May data from the ISM non-manufacturing index showed that the services sector has experienced its second-best beginning of a year since the index launched in 1997. Business activity and new orders had very positive performance, which could contribute to continuing service-sector growth for the months ahead. The report also showed prices increasing and provided more data that employers are having a hard time filling jobs in this tight labor market.
What is ahead this week?
We will receive two major central bank reports this week, and the historic U.S.-North Korea summit is on the docket, as well.
President Trump and North Korea's leader Kim Jong Un are meeting on Tuesday. The talks should cover North Korea's nuclear program, but no one can say for sure what market impact it may have.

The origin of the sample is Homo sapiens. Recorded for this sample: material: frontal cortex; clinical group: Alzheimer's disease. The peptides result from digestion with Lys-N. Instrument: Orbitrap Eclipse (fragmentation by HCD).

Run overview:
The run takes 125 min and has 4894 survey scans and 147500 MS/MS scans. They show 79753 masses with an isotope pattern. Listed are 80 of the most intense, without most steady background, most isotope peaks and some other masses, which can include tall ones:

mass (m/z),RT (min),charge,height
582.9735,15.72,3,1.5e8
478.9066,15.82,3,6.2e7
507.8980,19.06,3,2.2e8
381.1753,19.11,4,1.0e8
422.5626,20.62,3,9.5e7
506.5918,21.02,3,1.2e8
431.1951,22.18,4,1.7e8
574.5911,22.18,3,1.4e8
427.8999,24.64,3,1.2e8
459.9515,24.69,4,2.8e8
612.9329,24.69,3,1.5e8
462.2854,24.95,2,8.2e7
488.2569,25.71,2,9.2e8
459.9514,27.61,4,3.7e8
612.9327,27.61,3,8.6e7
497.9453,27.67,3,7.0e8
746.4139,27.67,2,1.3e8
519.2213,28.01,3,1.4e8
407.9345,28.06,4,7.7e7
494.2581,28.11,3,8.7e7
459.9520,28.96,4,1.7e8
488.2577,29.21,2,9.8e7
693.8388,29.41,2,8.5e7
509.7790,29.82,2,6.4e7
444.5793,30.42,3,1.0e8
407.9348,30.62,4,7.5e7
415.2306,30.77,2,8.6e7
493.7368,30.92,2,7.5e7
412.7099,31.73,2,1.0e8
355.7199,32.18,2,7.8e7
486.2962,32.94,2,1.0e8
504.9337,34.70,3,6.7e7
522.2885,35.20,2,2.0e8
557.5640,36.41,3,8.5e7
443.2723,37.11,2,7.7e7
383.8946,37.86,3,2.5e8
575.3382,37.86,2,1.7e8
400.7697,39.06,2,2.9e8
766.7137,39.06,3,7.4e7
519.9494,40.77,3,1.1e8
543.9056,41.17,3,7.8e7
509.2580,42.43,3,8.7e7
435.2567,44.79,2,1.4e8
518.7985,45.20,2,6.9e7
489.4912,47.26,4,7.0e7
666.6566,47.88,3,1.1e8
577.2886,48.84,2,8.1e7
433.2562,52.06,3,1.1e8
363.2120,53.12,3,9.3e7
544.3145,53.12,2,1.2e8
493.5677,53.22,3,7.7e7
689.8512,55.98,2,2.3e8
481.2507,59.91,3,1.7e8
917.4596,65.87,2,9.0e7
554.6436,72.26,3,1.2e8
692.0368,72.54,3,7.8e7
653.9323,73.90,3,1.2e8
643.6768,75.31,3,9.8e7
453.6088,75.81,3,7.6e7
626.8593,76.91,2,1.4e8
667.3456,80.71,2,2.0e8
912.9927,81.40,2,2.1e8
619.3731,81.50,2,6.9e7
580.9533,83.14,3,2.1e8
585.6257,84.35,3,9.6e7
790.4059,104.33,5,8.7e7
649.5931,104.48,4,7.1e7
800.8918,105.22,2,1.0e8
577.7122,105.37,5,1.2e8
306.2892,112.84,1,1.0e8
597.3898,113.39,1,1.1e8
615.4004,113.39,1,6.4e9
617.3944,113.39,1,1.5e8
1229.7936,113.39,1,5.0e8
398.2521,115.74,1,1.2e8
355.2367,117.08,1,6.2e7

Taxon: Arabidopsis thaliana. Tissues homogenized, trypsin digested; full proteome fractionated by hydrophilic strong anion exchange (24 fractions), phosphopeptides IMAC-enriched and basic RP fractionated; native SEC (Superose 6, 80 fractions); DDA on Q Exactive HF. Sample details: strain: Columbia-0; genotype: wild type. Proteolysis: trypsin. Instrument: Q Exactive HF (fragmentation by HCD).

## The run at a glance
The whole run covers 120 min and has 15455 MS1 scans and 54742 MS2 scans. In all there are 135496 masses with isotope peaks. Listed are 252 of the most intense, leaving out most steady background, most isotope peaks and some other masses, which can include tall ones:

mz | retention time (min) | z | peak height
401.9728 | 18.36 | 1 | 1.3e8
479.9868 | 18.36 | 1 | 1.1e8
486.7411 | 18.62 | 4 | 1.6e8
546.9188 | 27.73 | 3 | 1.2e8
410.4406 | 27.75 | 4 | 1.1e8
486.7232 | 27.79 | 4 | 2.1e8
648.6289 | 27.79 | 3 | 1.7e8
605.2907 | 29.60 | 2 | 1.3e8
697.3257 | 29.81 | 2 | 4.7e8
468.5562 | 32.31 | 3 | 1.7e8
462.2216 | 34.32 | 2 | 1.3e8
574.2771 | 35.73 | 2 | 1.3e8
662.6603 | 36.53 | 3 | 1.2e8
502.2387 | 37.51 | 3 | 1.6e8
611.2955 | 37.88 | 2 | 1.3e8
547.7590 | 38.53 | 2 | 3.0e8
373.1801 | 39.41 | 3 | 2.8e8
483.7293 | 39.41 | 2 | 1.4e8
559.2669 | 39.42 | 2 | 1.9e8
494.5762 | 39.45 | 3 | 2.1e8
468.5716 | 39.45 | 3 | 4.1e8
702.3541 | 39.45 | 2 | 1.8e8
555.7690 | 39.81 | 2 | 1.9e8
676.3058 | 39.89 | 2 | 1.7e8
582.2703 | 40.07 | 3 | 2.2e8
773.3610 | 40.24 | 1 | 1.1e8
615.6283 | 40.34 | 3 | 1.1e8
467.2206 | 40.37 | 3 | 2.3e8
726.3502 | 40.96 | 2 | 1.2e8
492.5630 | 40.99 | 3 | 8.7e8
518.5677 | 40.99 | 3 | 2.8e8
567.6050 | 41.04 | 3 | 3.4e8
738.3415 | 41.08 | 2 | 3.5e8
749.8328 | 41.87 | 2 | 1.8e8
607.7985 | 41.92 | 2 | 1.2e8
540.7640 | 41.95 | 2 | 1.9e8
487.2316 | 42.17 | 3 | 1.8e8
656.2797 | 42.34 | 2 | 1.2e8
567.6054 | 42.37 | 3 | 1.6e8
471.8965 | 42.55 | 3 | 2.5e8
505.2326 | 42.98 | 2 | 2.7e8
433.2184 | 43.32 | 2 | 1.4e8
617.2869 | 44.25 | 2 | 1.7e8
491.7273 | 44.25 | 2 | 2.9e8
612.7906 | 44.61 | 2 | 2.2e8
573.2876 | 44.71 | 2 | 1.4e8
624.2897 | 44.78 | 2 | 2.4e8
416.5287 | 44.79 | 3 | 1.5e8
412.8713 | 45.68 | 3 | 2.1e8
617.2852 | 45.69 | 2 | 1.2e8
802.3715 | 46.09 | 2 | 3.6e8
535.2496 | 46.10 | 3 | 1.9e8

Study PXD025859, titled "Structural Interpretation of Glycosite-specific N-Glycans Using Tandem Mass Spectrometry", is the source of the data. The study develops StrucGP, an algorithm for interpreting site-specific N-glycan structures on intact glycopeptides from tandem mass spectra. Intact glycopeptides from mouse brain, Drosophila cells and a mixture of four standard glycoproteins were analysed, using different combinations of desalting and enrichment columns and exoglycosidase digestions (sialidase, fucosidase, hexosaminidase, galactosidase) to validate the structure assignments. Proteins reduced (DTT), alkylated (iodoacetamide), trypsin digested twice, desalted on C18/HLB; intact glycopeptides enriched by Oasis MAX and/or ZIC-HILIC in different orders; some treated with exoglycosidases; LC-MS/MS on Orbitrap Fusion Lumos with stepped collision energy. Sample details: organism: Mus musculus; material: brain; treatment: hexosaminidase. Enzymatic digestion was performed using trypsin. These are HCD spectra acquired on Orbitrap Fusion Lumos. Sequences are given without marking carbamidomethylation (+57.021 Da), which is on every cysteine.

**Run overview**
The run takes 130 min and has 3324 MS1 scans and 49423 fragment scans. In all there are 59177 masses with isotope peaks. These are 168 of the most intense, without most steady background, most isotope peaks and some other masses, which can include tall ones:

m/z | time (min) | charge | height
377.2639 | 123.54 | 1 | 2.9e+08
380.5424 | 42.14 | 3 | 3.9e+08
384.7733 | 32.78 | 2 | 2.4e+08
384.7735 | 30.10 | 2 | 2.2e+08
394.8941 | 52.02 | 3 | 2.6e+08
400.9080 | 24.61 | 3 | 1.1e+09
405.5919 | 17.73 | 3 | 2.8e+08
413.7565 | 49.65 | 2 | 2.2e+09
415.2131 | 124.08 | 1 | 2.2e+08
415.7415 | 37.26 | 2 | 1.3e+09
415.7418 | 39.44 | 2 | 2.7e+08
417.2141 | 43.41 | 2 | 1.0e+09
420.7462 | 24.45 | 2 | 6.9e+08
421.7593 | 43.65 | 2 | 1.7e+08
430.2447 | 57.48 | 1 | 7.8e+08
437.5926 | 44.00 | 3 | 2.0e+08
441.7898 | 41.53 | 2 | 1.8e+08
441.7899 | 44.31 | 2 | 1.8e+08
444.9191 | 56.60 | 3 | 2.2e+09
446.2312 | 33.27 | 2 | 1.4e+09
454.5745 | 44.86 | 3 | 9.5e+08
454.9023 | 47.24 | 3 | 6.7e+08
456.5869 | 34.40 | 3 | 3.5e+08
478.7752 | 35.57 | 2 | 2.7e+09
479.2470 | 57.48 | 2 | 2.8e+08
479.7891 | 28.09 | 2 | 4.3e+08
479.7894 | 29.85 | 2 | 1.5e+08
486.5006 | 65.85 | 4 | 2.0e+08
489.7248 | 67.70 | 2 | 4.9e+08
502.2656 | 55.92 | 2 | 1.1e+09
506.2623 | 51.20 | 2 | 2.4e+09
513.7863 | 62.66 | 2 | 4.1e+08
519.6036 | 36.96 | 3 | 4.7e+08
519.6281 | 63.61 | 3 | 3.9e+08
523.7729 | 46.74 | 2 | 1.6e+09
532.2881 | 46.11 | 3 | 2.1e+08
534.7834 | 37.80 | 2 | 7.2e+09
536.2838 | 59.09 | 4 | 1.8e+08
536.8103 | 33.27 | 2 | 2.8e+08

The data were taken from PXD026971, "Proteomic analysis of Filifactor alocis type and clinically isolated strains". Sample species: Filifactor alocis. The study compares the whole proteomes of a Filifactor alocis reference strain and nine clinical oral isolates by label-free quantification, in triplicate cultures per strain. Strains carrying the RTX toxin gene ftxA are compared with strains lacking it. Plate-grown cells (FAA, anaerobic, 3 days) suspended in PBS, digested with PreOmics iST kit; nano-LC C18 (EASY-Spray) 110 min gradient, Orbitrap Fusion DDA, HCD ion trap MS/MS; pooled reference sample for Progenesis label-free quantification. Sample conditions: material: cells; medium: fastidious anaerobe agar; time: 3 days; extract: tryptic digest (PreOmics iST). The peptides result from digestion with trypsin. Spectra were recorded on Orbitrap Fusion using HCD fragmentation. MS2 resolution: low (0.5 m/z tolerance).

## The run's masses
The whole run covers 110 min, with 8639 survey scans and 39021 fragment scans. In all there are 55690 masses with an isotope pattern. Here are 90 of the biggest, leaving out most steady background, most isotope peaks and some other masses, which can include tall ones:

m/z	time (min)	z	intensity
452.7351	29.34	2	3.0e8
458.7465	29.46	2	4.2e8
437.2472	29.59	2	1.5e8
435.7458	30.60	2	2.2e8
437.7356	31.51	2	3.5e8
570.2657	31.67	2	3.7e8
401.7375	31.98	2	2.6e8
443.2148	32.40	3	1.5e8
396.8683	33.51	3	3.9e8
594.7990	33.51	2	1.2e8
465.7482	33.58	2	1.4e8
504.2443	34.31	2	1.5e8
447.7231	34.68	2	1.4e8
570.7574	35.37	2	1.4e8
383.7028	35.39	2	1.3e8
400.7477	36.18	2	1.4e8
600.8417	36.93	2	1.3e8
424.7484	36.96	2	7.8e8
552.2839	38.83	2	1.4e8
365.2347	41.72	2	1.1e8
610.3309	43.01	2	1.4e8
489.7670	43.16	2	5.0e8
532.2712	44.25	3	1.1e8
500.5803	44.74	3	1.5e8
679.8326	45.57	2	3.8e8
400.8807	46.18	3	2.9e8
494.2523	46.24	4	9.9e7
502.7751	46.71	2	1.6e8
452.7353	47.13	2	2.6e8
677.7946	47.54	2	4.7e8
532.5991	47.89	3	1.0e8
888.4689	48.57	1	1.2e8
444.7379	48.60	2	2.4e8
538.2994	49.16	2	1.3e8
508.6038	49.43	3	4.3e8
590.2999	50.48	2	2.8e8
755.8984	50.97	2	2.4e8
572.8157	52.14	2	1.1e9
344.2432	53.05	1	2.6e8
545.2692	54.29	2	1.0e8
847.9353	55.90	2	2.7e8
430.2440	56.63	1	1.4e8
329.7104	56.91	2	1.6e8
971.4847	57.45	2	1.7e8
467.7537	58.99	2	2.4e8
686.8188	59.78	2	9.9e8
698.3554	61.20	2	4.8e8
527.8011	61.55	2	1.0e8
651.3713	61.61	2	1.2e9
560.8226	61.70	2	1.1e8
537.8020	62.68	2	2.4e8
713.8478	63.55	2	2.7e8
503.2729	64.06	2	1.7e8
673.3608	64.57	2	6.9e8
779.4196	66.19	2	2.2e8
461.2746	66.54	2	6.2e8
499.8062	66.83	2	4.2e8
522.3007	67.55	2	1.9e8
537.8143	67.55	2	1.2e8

On a more predictable note, most analysts expect the Federal Reserve to announce its latest interest rate hike on Wednesday. While the markets have likely priced in this increase already, the Fed's projections for the rest of 2018 could affect investor sentiment.
Meanwhile, on Thursday, experts expect the European Central Bank (ECB) will announce a plan to finally wind down its quantitative easing. If the ECB doesn't share a timeline for ending this recession-era program, investors may interpret the move as a sign that policymakers are concerned about the EU's economic outlook.
With a lot to consider this week, we encourage you to remember that many data updates indicate our economy is performing well. As the information unfolds, we're here to help you separate relevant reports from headline hype. Contact us any time if you have questions about how these details may affect your financial life.